Following the amendment of the special education law in Israel: perception of the educational setting and parental mental health and stress

Esther Isman, Avital Laufer

Research output: Contribution to journalArticlepeer-review

Abstract

Empowering parents of children with special needs emerges from supporting their decision-making processes and choices regarding the child's placement through legislation. The latest amendment of the Special Education Law in Israel aims to ensure the inclusion of students with special needs in the general education system, granting parents the option to decide on their child’s placement, and allocating budgets in accordance with the ‘funding follows the child’ principle. The purposes of this study were to investigate the differences in levels of satisfaction from the educational setting between the pre- and post-amendment groups, the differences in levels of parental stress, well-being and distress between the groups, and to predict parental well-being and distress. Parents completed an online survey, measuring parental satisfaction from the child's educational setting, mental health, and parental stress. Parents in the post amendment group believed that the educational setting was more suited to the child and contributed to the child academically, emotionally, and socially on a higher level compared to parents from the pre-amendment group. They also reported lower levels of distress than the pre-amendment group. Findings suggest the amendment promotes family-school system relationships, leading to higher levels of satisfaction and mental health and lower levels of stress.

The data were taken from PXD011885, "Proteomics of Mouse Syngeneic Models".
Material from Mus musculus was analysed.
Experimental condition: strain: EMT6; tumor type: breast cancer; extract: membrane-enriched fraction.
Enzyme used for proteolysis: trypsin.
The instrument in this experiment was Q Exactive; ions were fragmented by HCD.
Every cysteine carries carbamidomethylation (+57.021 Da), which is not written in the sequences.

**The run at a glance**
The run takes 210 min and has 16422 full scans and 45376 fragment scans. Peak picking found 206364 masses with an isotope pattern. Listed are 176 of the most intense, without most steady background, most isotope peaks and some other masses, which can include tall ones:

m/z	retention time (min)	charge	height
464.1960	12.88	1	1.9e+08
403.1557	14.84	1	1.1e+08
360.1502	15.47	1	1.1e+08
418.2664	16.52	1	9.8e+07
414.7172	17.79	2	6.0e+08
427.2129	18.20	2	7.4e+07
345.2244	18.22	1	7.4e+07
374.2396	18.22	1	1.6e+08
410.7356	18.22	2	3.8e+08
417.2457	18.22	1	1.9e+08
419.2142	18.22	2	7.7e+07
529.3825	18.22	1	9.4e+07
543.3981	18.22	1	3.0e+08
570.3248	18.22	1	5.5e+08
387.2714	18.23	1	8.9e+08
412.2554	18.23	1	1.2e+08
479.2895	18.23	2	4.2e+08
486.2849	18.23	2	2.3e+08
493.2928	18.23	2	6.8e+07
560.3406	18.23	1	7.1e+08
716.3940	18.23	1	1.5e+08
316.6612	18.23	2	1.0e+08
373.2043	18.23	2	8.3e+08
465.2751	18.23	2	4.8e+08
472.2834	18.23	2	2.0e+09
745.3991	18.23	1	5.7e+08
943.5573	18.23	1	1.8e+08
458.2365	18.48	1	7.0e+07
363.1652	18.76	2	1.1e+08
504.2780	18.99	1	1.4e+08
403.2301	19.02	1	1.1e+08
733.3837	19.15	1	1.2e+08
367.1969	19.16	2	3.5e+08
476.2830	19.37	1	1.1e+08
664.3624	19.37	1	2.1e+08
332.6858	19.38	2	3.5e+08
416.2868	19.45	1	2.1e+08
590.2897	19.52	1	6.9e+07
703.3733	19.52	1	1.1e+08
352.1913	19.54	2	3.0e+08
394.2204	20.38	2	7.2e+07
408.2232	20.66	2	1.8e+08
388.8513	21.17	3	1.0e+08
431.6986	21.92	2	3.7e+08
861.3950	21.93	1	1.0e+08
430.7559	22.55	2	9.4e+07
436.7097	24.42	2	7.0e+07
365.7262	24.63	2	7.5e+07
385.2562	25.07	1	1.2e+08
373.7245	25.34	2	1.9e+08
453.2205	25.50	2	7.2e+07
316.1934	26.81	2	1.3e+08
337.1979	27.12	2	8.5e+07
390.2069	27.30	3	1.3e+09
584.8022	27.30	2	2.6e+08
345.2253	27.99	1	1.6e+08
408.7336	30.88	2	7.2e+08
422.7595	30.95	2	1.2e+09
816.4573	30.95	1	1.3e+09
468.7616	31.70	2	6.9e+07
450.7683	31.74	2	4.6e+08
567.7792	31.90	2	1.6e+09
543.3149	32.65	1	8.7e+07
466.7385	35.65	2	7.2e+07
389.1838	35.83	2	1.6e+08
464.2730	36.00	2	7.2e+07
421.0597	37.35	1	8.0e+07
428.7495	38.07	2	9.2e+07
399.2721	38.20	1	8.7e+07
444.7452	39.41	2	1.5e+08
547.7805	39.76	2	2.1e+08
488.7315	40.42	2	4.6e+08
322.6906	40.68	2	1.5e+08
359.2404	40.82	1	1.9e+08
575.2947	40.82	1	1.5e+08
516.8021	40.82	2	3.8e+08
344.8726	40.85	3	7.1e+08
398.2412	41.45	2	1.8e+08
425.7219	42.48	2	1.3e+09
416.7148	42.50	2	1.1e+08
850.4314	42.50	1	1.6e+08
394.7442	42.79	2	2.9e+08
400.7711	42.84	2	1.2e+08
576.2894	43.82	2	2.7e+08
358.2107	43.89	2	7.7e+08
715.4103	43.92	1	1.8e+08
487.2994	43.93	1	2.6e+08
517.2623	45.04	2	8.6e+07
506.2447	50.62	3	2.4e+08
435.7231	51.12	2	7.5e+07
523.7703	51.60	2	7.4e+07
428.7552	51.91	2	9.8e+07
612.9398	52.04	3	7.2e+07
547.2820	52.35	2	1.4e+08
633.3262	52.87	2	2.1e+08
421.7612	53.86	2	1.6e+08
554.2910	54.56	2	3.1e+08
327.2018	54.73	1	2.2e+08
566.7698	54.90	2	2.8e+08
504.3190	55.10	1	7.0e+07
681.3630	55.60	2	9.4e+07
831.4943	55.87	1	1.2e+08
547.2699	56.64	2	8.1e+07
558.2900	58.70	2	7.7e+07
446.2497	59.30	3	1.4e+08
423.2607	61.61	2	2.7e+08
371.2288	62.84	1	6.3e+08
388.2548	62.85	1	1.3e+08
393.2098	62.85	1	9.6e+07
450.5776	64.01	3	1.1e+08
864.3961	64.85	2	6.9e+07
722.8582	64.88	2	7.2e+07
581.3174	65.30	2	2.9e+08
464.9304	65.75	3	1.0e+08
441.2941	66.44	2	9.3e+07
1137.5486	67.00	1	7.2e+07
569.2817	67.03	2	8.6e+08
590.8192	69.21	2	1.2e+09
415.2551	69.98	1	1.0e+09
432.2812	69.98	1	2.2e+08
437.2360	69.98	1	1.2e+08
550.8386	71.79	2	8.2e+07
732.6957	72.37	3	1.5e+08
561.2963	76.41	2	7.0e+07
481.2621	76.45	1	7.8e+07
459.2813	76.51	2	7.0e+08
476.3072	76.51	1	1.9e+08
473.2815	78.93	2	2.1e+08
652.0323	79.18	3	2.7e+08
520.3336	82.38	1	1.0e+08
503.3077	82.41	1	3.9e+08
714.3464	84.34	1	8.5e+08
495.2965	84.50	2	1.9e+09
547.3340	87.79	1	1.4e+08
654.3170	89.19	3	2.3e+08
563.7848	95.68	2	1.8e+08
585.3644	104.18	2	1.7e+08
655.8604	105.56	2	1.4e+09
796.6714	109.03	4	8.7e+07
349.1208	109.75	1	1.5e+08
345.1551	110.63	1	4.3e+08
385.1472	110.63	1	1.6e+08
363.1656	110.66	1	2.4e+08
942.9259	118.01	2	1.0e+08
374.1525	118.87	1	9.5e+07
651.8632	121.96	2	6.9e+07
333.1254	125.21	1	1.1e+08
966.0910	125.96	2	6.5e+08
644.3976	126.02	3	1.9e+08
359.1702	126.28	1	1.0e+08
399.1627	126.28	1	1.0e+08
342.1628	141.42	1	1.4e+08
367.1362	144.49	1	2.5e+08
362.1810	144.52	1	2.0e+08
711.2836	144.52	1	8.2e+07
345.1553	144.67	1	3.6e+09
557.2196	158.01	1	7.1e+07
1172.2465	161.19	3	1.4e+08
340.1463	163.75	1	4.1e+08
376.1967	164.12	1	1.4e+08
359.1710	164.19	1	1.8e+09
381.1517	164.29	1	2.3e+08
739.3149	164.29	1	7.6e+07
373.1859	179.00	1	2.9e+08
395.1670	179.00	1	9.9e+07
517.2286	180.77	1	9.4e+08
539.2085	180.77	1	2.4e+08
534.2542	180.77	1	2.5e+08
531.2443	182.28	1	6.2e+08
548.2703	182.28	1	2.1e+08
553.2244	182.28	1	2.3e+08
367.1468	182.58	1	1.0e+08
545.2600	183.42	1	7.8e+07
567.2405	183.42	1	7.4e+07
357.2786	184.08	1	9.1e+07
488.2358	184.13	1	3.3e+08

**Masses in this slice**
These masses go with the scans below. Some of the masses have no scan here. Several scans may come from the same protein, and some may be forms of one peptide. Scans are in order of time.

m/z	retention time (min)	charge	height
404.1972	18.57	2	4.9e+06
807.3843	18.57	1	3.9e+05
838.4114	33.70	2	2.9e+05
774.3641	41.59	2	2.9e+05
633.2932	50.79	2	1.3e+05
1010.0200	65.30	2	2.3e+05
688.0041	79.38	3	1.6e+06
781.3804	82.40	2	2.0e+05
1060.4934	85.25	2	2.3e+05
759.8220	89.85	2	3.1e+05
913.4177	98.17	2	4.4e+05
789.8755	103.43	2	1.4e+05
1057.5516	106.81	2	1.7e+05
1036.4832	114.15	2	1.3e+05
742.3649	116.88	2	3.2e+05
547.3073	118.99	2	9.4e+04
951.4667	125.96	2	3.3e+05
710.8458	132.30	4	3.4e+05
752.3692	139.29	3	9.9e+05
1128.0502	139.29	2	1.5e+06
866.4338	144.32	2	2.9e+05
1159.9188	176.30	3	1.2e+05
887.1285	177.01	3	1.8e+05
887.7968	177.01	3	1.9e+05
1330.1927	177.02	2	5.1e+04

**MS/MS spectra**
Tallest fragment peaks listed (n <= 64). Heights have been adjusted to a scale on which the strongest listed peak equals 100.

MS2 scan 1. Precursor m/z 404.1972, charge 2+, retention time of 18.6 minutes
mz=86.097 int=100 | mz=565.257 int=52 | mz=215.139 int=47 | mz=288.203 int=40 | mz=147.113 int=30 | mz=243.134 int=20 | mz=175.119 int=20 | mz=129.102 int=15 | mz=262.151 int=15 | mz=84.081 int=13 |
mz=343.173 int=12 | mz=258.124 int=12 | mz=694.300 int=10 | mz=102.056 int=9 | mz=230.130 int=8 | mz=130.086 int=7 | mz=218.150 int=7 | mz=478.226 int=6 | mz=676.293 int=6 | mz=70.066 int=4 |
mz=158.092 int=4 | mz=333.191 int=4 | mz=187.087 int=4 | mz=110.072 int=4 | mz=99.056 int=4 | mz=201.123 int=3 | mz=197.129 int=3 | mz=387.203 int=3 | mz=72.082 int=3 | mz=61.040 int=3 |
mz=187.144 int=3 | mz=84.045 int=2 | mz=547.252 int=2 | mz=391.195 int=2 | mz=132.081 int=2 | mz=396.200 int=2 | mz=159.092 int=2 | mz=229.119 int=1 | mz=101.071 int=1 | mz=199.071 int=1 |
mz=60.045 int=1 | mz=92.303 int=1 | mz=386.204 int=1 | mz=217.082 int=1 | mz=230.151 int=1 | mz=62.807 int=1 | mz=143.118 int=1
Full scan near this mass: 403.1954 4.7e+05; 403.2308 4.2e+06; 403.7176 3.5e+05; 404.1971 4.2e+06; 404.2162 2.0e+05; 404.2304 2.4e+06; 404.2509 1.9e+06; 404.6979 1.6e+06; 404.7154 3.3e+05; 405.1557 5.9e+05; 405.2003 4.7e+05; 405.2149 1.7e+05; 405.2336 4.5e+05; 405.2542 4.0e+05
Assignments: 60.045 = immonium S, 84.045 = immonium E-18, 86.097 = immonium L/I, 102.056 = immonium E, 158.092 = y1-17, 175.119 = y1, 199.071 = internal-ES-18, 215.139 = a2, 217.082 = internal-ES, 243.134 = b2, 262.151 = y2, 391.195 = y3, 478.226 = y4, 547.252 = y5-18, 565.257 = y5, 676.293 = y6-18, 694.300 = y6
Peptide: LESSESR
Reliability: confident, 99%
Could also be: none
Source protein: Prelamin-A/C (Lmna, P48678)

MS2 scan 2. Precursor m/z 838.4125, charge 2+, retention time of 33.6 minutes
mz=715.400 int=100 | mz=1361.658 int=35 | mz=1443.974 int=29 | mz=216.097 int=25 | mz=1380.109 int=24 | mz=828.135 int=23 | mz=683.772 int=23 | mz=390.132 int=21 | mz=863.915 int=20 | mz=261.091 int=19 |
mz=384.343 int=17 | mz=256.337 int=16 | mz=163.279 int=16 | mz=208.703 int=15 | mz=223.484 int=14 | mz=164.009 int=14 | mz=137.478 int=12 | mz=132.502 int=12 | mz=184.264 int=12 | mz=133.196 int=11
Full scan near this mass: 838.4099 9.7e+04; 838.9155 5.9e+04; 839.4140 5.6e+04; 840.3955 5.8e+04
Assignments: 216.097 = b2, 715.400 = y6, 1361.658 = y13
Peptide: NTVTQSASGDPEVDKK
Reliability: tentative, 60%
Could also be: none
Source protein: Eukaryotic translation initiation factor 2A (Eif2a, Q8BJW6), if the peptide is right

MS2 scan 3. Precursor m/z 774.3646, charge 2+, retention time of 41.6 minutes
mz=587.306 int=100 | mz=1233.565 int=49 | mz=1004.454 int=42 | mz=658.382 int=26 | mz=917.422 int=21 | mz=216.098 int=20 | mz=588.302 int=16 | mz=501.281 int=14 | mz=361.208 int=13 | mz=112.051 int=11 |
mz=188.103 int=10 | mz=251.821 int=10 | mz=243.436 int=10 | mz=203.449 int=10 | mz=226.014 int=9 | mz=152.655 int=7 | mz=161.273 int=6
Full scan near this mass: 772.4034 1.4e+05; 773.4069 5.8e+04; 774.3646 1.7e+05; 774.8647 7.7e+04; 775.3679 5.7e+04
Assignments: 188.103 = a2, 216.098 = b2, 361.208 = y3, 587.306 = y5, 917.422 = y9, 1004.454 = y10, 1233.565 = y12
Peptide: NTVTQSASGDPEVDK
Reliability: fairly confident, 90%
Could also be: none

Original languageEnglish
JournalInternational Journal of Inclusive Education
DOIs
StateAccepted/In press - 2022

Bibliographical note

Publisher Copyright:
© 2022 Informa UK Limited, trading as Taylor & Francis Group.

Keywords

  • Special needs
  • empowerment
  • legislation
  • mental health
  • stress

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